About Beth

Beth
Beth, along with her husband, Mike, is co-owner of two Italian Deli/Markets in St. Louis - Viviano’s Festa Italiano. When not creating yummy new menu items for the deli, she’s the pediatric research lab supervisor at Washington University School of Medicine. Read more out about Viviano’s Festa Italiano.

About Irene

Irene
Irene loves to think, read and dream about food. She enjoys cooking & eating in general. Although she demures about her talents, Irene has a finely-tuned palate that her friends envy. She bakes on occasion. The rest of the time she's creating memories with her family and friends. . . or she's learning a new needlecraft technique.

About Deborah

Deborah
Deborah is a wife, mother, grandmother, traveler, bootlegger, and a very poor speller! As Victor Hazan so eloquently puts it, Deborah has chosen Umbria to be the home of her soul. When she can’t be there in body, she spends her free time cooking & reading about Italy. She blogs mostly about food and about trips – past and future – here: Old Shoes New Trip.

About Doug

Doug
Doug lives in Eastern Ontario in a farmhouse built in 1903. He is a retired teacher with four adult children, a wife, a son-in-law, two Irish step-grandchildren and one grandson who he is lucky to hang with a lot. He has way too many books. Doug also blogs at To Slow Time Down.

About Cindy

Cindy
Cindy lives in Eagle River, Alaska where her freezer is always full of salmon, halibut & shrimp. Cindy participates in several regular cooking challenges. You can read more about her cooking and life in the last frontier on her blog, Baked Alaska.

About Sandi

Sandi
Sandi is a true Southerner, but a traveler & Italian cook at heart. She lives in Alabama and knows more about fried green tomatoes than fricassees. Her family owned the WhistleStop Café for many years. Sandi also blogs at Whistlestop Cafe Cooking.

About Jan

Jan
Jan, a serious home cook, has owned “Essentials” since 1992. She is passionate about all things Italian, especially the cuisine & the language. Jan blogs about her travels (next trip Italy May/June of 2010) at: Keep your Feet in the Street.

About Jerry

Jerry
Jerry is a food obsessed Canadian. He learned to love Italian food as a child while eating the meals prepared by his Napolitano uncle. He learned to cook Italian foods by watching his uncle cook these feasts for the family. This love of Italian food has been honed through serious personal experimentation in eating and cooking. Willing to try most anything once, Jerry isn't so sure about tripe! Jerry also blogs at Jerry's Thoughts, Musings, and Rants!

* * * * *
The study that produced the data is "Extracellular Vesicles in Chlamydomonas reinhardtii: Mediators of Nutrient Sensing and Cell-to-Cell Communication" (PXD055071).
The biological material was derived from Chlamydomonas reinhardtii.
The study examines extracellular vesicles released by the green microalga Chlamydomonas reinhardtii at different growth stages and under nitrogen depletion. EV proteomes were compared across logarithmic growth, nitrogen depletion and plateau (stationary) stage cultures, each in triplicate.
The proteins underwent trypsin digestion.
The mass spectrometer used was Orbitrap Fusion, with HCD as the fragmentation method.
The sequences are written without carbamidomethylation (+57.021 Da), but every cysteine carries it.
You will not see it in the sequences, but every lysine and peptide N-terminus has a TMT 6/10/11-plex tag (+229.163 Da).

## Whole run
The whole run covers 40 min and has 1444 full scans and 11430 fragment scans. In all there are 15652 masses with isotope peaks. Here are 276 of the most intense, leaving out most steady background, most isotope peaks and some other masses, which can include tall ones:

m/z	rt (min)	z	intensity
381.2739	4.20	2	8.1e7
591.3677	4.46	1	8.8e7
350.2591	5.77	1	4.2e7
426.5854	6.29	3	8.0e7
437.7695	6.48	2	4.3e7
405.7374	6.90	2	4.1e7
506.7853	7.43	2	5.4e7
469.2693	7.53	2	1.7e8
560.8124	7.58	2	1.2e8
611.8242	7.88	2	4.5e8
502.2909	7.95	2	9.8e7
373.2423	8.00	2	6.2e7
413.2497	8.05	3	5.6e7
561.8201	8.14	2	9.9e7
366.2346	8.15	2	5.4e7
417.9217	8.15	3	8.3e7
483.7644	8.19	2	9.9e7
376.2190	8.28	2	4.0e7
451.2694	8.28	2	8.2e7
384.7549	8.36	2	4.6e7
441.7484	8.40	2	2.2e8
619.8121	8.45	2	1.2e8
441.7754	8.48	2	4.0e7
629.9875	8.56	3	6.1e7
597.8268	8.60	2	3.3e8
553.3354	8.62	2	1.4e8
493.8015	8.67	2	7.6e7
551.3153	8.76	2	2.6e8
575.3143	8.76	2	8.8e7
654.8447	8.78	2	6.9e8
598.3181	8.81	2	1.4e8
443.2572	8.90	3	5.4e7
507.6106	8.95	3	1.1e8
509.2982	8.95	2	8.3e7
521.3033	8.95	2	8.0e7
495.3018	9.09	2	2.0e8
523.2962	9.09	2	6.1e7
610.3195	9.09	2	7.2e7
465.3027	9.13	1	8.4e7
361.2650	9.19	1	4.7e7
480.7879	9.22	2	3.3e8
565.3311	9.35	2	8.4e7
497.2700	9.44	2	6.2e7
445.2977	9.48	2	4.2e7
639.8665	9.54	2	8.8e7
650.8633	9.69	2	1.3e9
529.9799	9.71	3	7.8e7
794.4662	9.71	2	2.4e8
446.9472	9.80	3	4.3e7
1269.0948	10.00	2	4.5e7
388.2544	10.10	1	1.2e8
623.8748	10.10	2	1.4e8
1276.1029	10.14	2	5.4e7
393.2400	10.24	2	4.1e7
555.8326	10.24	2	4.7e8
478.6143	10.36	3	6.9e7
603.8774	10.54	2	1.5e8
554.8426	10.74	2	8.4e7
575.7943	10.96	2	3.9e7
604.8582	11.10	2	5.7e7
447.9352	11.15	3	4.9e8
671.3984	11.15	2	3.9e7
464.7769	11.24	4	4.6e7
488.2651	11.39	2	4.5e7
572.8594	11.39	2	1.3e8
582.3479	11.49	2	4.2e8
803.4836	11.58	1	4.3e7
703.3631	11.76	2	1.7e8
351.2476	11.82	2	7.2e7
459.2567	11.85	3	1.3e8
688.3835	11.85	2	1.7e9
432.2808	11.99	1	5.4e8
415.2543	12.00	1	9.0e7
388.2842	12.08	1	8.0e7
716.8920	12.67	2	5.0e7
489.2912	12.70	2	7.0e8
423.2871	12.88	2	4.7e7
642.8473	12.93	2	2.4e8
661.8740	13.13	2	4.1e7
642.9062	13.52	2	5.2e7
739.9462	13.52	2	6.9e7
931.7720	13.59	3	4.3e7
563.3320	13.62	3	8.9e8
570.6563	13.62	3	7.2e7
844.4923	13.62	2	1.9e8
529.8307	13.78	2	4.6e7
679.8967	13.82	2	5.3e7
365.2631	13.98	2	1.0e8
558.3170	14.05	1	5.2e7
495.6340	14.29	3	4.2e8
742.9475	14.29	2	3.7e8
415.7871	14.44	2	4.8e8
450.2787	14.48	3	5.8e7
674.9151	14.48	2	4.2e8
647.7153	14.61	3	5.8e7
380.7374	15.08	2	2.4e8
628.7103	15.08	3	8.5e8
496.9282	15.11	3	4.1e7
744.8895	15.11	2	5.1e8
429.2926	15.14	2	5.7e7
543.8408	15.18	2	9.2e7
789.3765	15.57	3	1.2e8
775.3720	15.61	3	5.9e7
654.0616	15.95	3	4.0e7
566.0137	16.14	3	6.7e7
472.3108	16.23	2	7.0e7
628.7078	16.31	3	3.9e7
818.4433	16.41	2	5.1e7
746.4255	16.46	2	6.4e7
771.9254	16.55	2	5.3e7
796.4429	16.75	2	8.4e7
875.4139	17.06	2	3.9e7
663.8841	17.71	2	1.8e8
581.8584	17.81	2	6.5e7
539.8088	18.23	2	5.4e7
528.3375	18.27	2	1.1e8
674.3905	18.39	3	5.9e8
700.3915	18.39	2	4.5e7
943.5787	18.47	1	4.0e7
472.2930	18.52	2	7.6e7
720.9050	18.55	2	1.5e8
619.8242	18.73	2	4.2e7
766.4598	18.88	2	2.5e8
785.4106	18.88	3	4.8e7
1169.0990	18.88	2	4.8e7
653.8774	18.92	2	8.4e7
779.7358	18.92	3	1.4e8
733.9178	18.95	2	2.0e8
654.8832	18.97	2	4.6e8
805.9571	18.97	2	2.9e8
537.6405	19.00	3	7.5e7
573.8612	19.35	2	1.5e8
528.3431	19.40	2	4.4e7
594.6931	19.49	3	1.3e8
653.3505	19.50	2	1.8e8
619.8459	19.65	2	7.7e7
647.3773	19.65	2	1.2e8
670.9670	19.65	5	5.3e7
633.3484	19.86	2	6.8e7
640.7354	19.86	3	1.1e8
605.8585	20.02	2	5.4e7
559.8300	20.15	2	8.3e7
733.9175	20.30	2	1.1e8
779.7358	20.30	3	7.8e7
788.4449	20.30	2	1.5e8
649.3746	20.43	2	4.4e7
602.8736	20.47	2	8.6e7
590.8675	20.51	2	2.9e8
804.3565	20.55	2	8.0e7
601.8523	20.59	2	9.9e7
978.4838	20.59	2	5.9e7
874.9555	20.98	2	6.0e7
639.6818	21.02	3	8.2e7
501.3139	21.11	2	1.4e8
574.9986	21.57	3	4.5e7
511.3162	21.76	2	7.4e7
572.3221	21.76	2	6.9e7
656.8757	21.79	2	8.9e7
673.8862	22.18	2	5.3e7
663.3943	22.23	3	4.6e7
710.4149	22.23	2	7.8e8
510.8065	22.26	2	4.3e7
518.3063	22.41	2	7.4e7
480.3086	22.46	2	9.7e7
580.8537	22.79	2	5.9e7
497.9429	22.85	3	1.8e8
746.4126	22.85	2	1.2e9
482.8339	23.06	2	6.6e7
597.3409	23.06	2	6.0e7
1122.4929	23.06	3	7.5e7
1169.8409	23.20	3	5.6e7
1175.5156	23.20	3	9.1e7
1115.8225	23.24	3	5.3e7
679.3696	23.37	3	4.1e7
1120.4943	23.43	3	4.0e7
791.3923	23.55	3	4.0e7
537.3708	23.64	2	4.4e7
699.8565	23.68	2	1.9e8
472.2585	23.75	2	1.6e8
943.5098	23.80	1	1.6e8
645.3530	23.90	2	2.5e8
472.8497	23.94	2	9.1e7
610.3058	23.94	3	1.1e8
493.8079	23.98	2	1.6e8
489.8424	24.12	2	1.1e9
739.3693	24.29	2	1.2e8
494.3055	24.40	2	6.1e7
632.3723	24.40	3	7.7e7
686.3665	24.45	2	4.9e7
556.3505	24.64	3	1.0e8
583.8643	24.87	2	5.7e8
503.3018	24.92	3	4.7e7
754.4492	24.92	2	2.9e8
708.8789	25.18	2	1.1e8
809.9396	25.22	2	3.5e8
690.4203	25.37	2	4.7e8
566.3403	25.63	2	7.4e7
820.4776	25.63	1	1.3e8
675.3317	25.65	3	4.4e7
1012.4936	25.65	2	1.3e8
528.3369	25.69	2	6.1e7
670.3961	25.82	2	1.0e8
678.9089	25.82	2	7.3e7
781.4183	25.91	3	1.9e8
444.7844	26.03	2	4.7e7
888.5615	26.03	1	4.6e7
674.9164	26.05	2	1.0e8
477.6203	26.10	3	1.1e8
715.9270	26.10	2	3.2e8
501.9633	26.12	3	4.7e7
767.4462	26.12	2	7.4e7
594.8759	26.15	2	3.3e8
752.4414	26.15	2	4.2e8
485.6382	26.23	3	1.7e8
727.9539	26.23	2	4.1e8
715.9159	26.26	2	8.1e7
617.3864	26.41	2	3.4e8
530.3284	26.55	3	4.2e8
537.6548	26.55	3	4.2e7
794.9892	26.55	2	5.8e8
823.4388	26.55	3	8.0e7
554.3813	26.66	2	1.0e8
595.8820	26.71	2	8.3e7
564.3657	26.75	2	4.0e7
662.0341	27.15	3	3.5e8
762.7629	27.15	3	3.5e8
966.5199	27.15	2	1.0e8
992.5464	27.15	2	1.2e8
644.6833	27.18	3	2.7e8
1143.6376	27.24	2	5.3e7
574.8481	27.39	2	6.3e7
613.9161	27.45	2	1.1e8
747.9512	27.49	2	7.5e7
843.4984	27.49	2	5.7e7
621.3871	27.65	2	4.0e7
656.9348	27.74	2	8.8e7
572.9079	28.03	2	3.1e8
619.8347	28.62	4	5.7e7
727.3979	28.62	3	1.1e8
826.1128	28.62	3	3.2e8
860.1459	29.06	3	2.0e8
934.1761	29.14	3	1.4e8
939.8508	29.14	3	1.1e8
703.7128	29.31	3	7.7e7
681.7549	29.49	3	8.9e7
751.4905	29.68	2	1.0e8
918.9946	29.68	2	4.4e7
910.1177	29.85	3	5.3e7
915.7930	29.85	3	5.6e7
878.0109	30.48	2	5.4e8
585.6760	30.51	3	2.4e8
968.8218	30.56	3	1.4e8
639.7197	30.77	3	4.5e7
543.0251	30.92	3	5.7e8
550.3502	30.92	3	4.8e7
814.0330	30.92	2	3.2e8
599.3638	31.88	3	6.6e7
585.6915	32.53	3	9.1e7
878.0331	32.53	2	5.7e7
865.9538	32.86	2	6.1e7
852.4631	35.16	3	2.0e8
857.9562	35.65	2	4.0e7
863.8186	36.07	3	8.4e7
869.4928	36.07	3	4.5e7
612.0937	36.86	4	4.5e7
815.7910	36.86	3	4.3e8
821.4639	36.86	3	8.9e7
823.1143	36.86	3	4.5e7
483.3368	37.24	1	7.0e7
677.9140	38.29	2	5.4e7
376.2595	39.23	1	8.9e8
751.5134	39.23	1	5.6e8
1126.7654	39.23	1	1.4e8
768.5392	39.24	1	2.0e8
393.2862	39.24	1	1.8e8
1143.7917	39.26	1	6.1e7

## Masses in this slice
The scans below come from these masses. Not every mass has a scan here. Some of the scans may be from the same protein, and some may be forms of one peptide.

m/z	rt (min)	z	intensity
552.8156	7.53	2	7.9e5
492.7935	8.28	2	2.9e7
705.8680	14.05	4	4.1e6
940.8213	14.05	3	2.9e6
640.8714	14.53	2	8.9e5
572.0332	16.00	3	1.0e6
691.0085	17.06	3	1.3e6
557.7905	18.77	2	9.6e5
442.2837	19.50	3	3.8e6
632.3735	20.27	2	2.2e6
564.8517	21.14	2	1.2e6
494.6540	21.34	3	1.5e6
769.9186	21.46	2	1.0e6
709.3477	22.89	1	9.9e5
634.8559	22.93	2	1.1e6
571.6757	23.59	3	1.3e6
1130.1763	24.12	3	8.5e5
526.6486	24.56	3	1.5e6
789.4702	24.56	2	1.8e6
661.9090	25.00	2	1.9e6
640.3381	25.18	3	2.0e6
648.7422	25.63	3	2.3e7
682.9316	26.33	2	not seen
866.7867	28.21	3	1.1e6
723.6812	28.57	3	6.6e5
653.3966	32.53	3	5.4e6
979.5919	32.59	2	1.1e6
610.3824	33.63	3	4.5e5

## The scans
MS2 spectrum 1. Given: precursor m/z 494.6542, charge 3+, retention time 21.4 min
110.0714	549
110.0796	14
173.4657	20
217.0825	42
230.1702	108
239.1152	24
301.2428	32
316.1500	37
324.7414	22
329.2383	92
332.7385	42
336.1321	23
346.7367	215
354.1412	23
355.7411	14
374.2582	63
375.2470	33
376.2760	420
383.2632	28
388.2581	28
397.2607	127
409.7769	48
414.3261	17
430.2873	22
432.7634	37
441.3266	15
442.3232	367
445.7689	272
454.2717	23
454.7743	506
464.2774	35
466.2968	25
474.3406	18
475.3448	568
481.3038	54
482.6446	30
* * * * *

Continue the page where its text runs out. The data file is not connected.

About Palma

Palma
Palma is a Marriage & Family Therapist in Palm Desert, CA. She’s an Italian-American with a passion for cooking, entertaining, & travel to Italy. She’s always planning her next culinary adventure to Italia on her blog, Palmabella's Passions

About Kim

Kim
Kim is our permanent sub and the image above gives you a good idea of the look on her face when she realized she was drafted. Kim loves to eat, drink, travel and cook - probably in that order. When she's not here, you can find her organizing and leading food, wine and beer tours in Europe as co-owner and operator of GrapeHops or blogging at What I Really Think.

« Honeycomb Tripe with Parmesan Cheese | Main | Artichokes and Leeks »

Braised Artichokes with Peas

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Today is the first recipe in the Vegetable chapter of Essentials of Classic Italian Cooking. I think you'll really like this chapter, and there are many recipes for cooking vegetables in ways you've probably never cooked them.

Today, my recipe is Braised Artichokes with Peas. This was a very simple and delicious recipe. Simple, as long as you don't mind dealing with a fresh artichoke. One of the really helpful aspects of this cookbook is that Marcella goes into great detail about how to work with the basic ingredients. In this case, how to clean and prepare an artichoke. In this recipe, after you've done that, you place chopped onion and olive oil in a pan and cook until the onion is lightly golden. You then add garlic, and again cook until lightly golden. You then add the artichoke that's been cut in wedges and some water, cover the pot, and simmer until the artichokes are tender. At this point, you add the peas (I had to use frozen as there was no fresh available), and cook about 5 mintues. Finish with salt and pepper.

Comments (2)

You're right, Cindy. I've been looking forward to this chapter for some fresh inspiration, too.

Marcella Hazan:

A pity that you are getting to vegetables in dead of winter, although the seasons in the market are not as distinct as they once used to be. The artichokes in the photo, and the ones I used when I originally wrote that recipe, appear to be the large globes. They are quite okay for braising, but what I am using now, especially when I need to brown them, are the small artichokes that fortunately keep appearing in the market. They cook faster, they are more tender, and sweeter.

Deborah responds:
Marcella, when we started the process, we gave ourselves permission to cook ahead on the vegetables so we could take advantage of their peak seasons. So many of the entries you will be seeing in this chapter have already been written and are just waiting for their appropriate day to post.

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